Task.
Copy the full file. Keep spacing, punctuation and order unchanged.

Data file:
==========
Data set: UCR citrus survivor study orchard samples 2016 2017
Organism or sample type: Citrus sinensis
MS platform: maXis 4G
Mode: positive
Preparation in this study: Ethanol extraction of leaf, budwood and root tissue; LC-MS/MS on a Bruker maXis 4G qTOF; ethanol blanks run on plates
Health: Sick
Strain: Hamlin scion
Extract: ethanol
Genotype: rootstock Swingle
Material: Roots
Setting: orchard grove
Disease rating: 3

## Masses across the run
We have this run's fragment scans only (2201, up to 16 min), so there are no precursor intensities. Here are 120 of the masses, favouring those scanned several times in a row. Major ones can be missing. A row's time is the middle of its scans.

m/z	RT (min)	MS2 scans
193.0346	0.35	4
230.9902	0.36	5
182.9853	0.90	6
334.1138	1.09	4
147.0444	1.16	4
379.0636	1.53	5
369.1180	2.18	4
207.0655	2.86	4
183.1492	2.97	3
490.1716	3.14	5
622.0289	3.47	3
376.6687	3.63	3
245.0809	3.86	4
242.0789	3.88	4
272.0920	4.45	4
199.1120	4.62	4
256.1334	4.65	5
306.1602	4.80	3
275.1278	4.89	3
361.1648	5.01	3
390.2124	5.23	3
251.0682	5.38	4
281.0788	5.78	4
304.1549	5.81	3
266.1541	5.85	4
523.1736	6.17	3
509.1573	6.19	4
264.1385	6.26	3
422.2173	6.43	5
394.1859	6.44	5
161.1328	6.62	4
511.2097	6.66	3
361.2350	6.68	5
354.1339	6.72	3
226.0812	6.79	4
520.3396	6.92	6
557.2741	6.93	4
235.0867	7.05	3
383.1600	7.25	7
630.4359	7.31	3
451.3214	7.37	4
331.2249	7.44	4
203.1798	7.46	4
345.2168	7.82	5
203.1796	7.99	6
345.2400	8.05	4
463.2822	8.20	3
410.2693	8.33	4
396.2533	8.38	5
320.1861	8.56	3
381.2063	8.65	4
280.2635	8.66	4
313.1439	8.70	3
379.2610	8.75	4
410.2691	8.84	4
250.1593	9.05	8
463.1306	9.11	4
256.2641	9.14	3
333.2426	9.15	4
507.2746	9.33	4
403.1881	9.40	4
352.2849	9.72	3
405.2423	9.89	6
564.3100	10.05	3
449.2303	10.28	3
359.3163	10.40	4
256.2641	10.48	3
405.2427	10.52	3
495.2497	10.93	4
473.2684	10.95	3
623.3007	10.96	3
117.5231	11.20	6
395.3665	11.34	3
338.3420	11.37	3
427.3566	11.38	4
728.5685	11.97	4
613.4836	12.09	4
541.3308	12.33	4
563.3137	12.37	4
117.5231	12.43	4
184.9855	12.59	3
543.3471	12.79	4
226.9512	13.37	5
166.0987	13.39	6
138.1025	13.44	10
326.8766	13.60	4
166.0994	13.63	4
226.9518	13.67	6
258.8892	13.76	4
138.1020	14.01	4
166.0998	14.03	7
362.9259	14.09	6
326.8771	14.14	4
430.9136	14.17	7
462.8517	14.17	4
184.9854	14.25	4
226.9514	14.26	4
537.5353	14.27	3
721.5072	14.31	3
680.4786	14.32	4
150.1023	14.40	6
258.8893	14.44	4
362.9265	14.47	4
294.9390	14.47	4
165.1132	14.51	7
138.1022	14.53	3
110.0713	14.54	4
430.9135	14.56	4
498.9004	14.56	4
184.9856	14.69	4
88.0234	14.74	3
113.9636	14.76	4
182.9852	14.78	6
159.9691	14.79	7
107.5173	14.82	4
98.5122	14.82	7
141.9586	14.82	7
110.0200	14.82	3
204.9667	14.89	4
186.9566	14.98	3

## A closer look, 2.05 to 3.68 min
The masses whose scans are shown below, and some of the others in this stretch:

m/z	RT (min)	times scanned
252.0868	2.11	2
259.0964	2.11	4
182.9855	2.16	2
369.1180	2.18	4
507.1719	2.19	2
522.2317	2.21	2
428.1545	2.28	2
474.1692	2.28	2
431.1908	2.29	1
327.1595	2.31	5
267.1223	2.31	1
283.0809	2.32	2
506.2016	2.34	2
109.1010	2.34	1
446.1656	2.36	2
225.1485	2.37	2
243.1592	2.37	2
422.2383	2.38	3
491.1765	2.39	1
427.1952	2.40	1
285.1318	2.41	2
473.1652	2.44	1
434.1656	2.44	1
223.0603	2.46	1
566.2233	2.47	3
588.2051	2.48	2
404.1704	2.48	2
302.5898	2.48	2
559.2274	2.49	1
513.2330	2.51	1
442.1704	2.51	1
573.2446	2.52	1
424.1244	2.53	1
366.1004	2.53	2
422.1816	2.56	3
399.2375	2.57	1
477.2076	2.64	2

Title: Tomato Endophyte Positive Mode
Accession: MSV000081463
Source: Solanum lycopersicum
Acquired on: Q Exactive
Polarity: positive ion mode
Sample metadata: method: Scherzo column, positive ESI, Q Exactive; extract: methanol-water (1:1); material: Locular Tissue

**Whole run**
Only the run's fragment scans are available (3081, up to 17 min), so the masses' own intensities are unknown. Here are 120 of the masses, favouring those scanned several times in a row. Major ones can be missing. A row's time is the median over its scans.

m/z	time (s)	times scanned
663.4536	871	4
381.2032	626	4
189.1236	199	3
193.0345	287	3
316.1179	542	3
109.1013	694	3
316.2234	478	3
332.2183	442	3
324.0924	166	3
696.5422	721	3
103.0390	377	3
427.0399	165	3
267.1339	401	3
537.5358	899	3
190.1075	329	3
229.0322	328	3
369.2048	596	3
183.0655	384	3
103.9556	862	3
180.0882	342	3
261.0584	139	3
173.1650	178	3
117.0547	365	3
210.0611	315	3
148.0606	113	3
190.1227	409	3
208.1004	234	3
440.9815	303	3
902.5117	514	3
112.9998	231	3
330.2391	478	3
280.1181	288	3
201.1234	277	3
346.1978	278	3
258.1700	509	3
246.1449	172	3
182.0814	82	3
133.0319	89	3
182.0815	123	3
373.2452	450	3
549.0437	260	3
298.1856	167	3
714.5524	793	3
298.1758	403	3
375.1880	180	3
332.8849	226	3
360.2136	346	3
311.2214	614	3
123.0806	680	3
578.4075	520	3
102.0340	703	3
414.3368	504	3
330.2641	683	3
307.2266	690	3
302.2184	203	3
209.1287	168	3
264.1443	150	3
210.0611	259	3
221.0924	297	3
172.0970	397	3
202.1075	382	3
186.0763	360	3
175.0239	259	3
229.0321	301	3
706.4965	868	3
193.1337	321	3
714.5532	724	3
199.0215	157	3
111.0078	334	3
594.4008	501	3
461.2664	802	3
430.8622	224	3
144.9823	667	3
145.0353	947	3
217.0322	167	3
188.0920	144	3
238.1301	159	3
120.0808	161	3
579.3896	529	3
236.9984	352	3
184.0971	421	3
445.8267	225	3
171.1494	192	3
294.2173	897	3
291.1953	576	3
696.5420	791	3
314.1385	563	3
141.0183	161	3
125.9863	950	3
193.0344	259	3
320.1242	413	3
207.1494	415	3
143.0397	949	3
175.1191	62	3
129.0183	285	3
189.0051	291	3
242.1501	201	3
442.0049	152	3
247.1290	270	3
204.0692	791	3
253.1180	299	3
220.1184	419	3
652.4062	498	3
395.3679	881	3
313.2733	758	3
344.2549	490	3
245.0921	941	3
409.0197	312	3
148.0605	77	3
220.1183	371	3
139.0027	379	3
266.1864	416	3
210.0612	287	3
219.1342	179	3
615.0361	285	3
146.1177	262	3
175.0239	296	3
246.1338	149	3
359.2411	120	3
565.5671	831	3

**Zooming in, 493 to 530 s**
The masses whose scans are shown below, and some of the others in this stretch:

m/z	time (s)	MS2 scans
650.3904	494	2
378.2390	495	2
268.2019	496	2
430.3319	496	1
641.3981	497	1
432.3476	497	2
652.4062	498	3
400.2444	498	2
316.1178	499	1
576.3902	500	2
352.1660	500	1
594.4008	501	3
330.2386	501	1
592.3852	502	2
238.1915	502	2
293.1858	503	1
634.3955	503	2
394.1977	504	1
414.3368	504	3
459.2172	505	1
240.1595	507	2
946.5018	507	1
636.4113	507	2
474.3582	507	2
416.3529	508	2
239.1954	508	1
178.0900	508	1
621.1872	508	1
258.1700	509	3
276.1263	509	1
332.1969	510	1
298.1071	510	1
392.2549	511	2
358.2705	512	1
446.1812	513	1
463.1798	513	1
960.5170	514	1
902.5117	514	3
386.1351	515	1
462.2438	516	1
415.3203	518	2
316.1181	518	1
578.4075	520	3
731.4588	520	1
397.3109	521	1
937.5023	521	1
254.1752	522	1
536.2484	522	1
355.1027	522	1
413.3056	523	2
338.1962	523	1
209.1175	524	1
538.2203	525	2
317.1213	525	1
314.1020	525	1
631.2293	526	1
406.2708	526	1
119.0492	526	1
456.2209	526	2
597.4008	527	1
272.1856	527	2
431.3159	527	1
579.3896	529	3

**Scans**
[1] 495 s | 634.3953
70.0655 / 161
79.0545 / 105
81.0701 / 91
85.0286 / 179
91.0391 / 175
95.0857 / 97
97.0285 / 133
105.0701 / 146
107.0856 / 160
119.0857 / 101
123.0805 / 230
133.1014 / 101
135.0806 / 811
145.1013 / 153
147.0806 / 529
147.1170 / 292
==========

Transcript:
Data set: UCR citrus survivor study orchard samples 2016 2017
Organism or sample type: Citrus sinensis
MS platform: maXis 4G
Mode: positive
Preparation in this study: Ethanol extraction of leaf, budwood and root tissue; LC-MS/MS on a Bruker maXis 4G qTOF; ethanol blanks run on plates
Health: Sick
Strain: Hamlin scion
Extract: ethanol
Genotype: rootstock Swingle
Material: Roots
Setting: orchard grove
Disease rating: 3

## Masses across the run
We have this run's fragment scans only (2201, up to 16 min), so there are no precursor intensities. Here are 120 of the masses, favouring those scanned several times in a row. Major ones can be missing. A row's time is the middle of its scans.

m/z	RT (min)	MS2 scans
193.0346	0.35	4
230.9902	0.36	5
182.9853	0.90	6
334.1138	1.09	4
147.0444	1.16	4
379.0636	1.53	5
369.1180	2.18	4
207.0655	2.86	4
183.1492	2.97	3
490.1716	3.14	5
622.0289	3.47	3
376.6687	3.63	3
245.0809	3.86	4
242.0789	3.88	4
272.0920	4.45	4
199.1120	4.62	4
256.1334	4.65	5
306.1602	4.80	3
275.1278	4.89	3
361.1648	5.01	3
390.2124	5.23	3
251.0682	5.38	4
281.0788	5.78	4
304.1549	5.81	3
266.1541	5.85	4
523.1736	6.17	3
509.1573	6.19	4
264.1385	6.26	3
422.2173	6.43	5
394.1859	6.44	5
161.1328	6.62	4
511.2097	6.66	3
361.2350	6.68	5
354.1339	6.72	3
226.0812	6.79	4
520.3396	6.92	6
557.2741	6.93	4
235.0867	7.05	3
383.1600	7.25	7
630.4359	7.31	3
451.3214	7.37	4
331.2249	7.44	4
203.1798	7.46	4
345.2168	7.82	5
203.1796	7.99	6
345.2400	8.05	4
463.2822	8.20	3
410.2693	8.33	4
396.2533	8.38	5
320.1861	8.56	3
381.2063	8.65	4
280.2635	8.66	4
313.1439	8.70	3
379.2610	8.75	4
410.2691	8.84	4
250.1593	9.05	8
463.1306	9.11	4
256.2641	9.14	3
333.2426	9.15	4
507.2746	9.33	4
403.1881	9.40	4
352.2849	9.72	3
405.2423	9.89	6
564.3100	10.05	3
449.2303	10.28	3
359.3163	10.40	4
256.2641	10.48	3
405.2427	10.52	3
495.2497	10.93	4
473.2684	10.95	3
623.3007	10.96	3
117.5231	11.20	6
395.3665	11.34	3
338.3420	11.37	3
427.3566	11.38	4
728.5685	11.97	4
613.4836	12.09	4
541.3308	12.33	4
563.3137	12.37	4
117.5231	12.43	4
184.9855	12.59	3
543.3471	12.79	4
226.9512	13.37	5
166.0987	13.39	6
138.1025	13.44	10
326.8766	13.60	4
166.0994	13.63	4
226.9518	13.67	6
258.8892	13.76	4
138.1020	14.01	4
166.0998	14.03	7
362.9259	14.09	6
326.8771	14.14	4
430.9136	14.17	7
462.8517	14.17	4
184.9854	14.25	4
226.9514	14.26	4
537.5353	14.27	3
721.5072	14.31	3
680.4786	14.32	4
150.1023	14.40	6
258.8893	14.44	4
362.9265	14.47	4
294.9390	14.47	4
165.1132	14.51	7
138.1022	14.53	3
110.0713	14.54	4
430.9135	14.56	4
498.9004	14.56	4
184.9856	14.69	4
88.0234	14.74	3
113.9636	14.76	4
182.9852	14.78	6
159.9691	14.79	7
107.5173	14.82	4
98.5122	14.82	7
141.9586	14.82	7
110.0200	14.82	3
204.9667	14.89	4
186.9566	14.98	3

## A closer look, 2.05 to 3.68 min
The masses whose scans are shown below, and some of the others in this stretch:

m/z	RT (min)	times scanned
252.0868	2.11	2
259.0964	2.11	4
182.9855	2.16	2
369.1180	2.18	4
507.1719	2.19	2
522.2317	2.21	2
428.1545	2.28	2
474.1692	2.28	2
431.1908	2.29	1
327.1595	2.31	5
267.1223	2.31	1
283.0809	2.32	2
506.2016	2.34	2
109.1010	2.34	1
446.1656	2.36	2
225.1485	2.37	2
243.1592	2.37	2
422.2383	2.38	3
491.1765	2.39	1
427.1952	2.40	1
285.1318	2.41	2
473.1652	2.44	1
434.1656	2.44	1
223.0603	2.46	1
566.2233	2.47	3
588.2051	2.48	2
404.1704	2.48	2
302.5898	2.48	2
559.2274	2.49	1
513.2330	2.51	1
442.1704	2.51	1
573.2446	2.52	1
424.1244	2.53	1
366.1004	2.53	2
422.1816	2.56	3
399.2375	2.57	1
477.2076	2.64	2

Title: Tomato Endophyte Positive Mode
Accession: MSV000081463
Source: Solanum lycopersicum
Acquired on: Q Exactive
Polarity: positive ion mode
Sample metadata: method: Scherzo column, positive ESI, Q Exactive; extract: methanol-water (1:1); material: Locular Tissue

**Whole run**
Only the run's fragment scans are available (3081, up to 17 min), so the masses' own intensities are unknown. Here are 120 of the masses, favouring those scanned several times in a row. Major ones can be missing. A row's time is the median over its scans.

m/z	time (s)	times scanned
663.4536	871	4
381.2032	626	4
189.1236	199	3
193.0345	287	3
316.1179	542	3
109.1013	694	3
316.2234	478	3
332.2183	442	3
324.0924	166	3
696.5422	721	3
103.0390	377	3
427.0399	165	3
267.1339	401	3
537.5358	899	3
190.1075	329	3
229.0322	328	3
369.2048	596	3
183.0655	384	3
103.9556	862	3
180.0882	342	3
261.0584	139	3
173.1650	178	3
117.0547	365	3
210.0611	315	3
148.0606	113	3
190.1227	409	3
208.1004	234	3
440.9815	303	3
902.5117	514	3
112.9998	231	3
330.2391	478	3
280.1181	288	3
201.1234	277	3
346.1978	278	3
258.1700	509	3
246.1449	172	3
182.0814	82	3
133.0319	89	3
182.0815	123	3
373.2452	450	3
549.0437	260	3
298.1856	167	3
714.5524	793	3
298.1758	403	3
375.1880	180	3
332.8849	226	3
360.2136	346	3
311.2214	614	3
123.0806	680	3
578.4075	520	3
102.0340	703	3
414.3368	504	3
330.2641	683	3
307.2266	690	3
302.2184	203	3
209.1287	168	3
264.1443	150	3
210.0611	259	3
221.0924	297	3
172.0970	397	3
202.1075	382	3
186.0763	360	3
175.0239	259	3
229.0321	301	3
706.4965	868	3
193.1337	321	3
714.5532	724	3
199.0215	157	3
111.0078	334	3
594.4008	501	3
461.2664	802	3
430.8622	224	3
144.9823	667	3
145.0353	947	3
217.0322	167	3
188.0920	144	3
238.1301	159	3
120.0808	161	3
579.3896	529	3
236.9984	352	3
184.0971	421	3
445.8267	225	3
171.1494	192	3
294.2173	897	3
291.1953	576	3
696.5420	791	3
314.1385	563	3
141.0183	161	3
125.9863	950	3
193.0344	259	3
320.1242	413	3
207.1494	415	3
143.0397	949	3
175.1191	62	3
129.0183	285	3
189.0051	291	3
242.1501	201	3
442.0049	152	3
247.1290	270	3
204.0692	791	3
253.1180	299	3
220.1184	419	3
652.4062	498	3
395.3679	881	3
313.2733	758	3
344.2549	490	3
245.0921	941	3
409.0197	312	3
148.0605	77	3
220.1183	371	3
139.0027	379	3
266.1864	416	3
210.0612	287	3
219.1342	179	3
615.0361	285	3
146.1177	262	3
175.0239	296	3
246.1338	149	3
359.2411	120	3
565.5671	831	3

**Zooming in, 493 to 530 s**
The masses whose scans are shown below, and some of the others in this stretch:

m/z	time (s)	MS2 scans
650.3904	494	2
378.2390	495	2
268.2019	496	2
430.3319	496	1
641.3981	497	1
432.3476	497	2
652.4062	498	3
400.2444	498	2
316.1178	499	1
576.3902	500	2
352.1660	500	1
594.4008	501	3
330.2386	501	1
592.3852	502	2
238.1915	502	2
293.1858	503	1
634.3955	503	2
394.1977	504	1
414.3368	504	3
459.2172	505	1
240.1595	507	2
946.5018	507	1
636.4113	507	2
474.3582	507	2
416.3529	508	2
239.1954	508	1
178.0900	508	1
621.1872	508	1
258.1700	509	3
276.1263	509	1
332.1969	510	1
298.1071	510	1
392.2549	511	2
358.2705	512	1
446.1812	513	1
463.1798	513	1
960.5170	514	1
902.5117	514	3
386.1351	515	1
462.2438	516	1
415.3203	518	2
316.1181	518	1
578.4075	520	3
731.4588	520	1
397.3109	521	1
937.5023	521	1
254.1752	522	1
536.2484	522	1
355.1027	522	1
413.3056	523	2
338.1962	523	1
209.1175	524	1
538.2203	525	2
317.1213	525	1
314.1020	525	1
631.2293	526	1
406.2708	526	1
119.0492	526	1
456.2209	526	2
597.4008	527	1
272.1856	527	2
431.3159	527	1
579.3896	529	3

**Scans**
[1] 495 s | 634.3953
70.0655 / 161
79.0545 / 105
81.0701 / 91
85.0286 / 179
91.0391 / 175
95.0857 / 97
97.0285 / 133
105.0701 / 146
107.0856 / 160
119.0857 / 101
123.0805 / 230
133.1014 / 101
135.0806 / 811
145.1013 / 153
147.0806 / 529
147.1170 / 292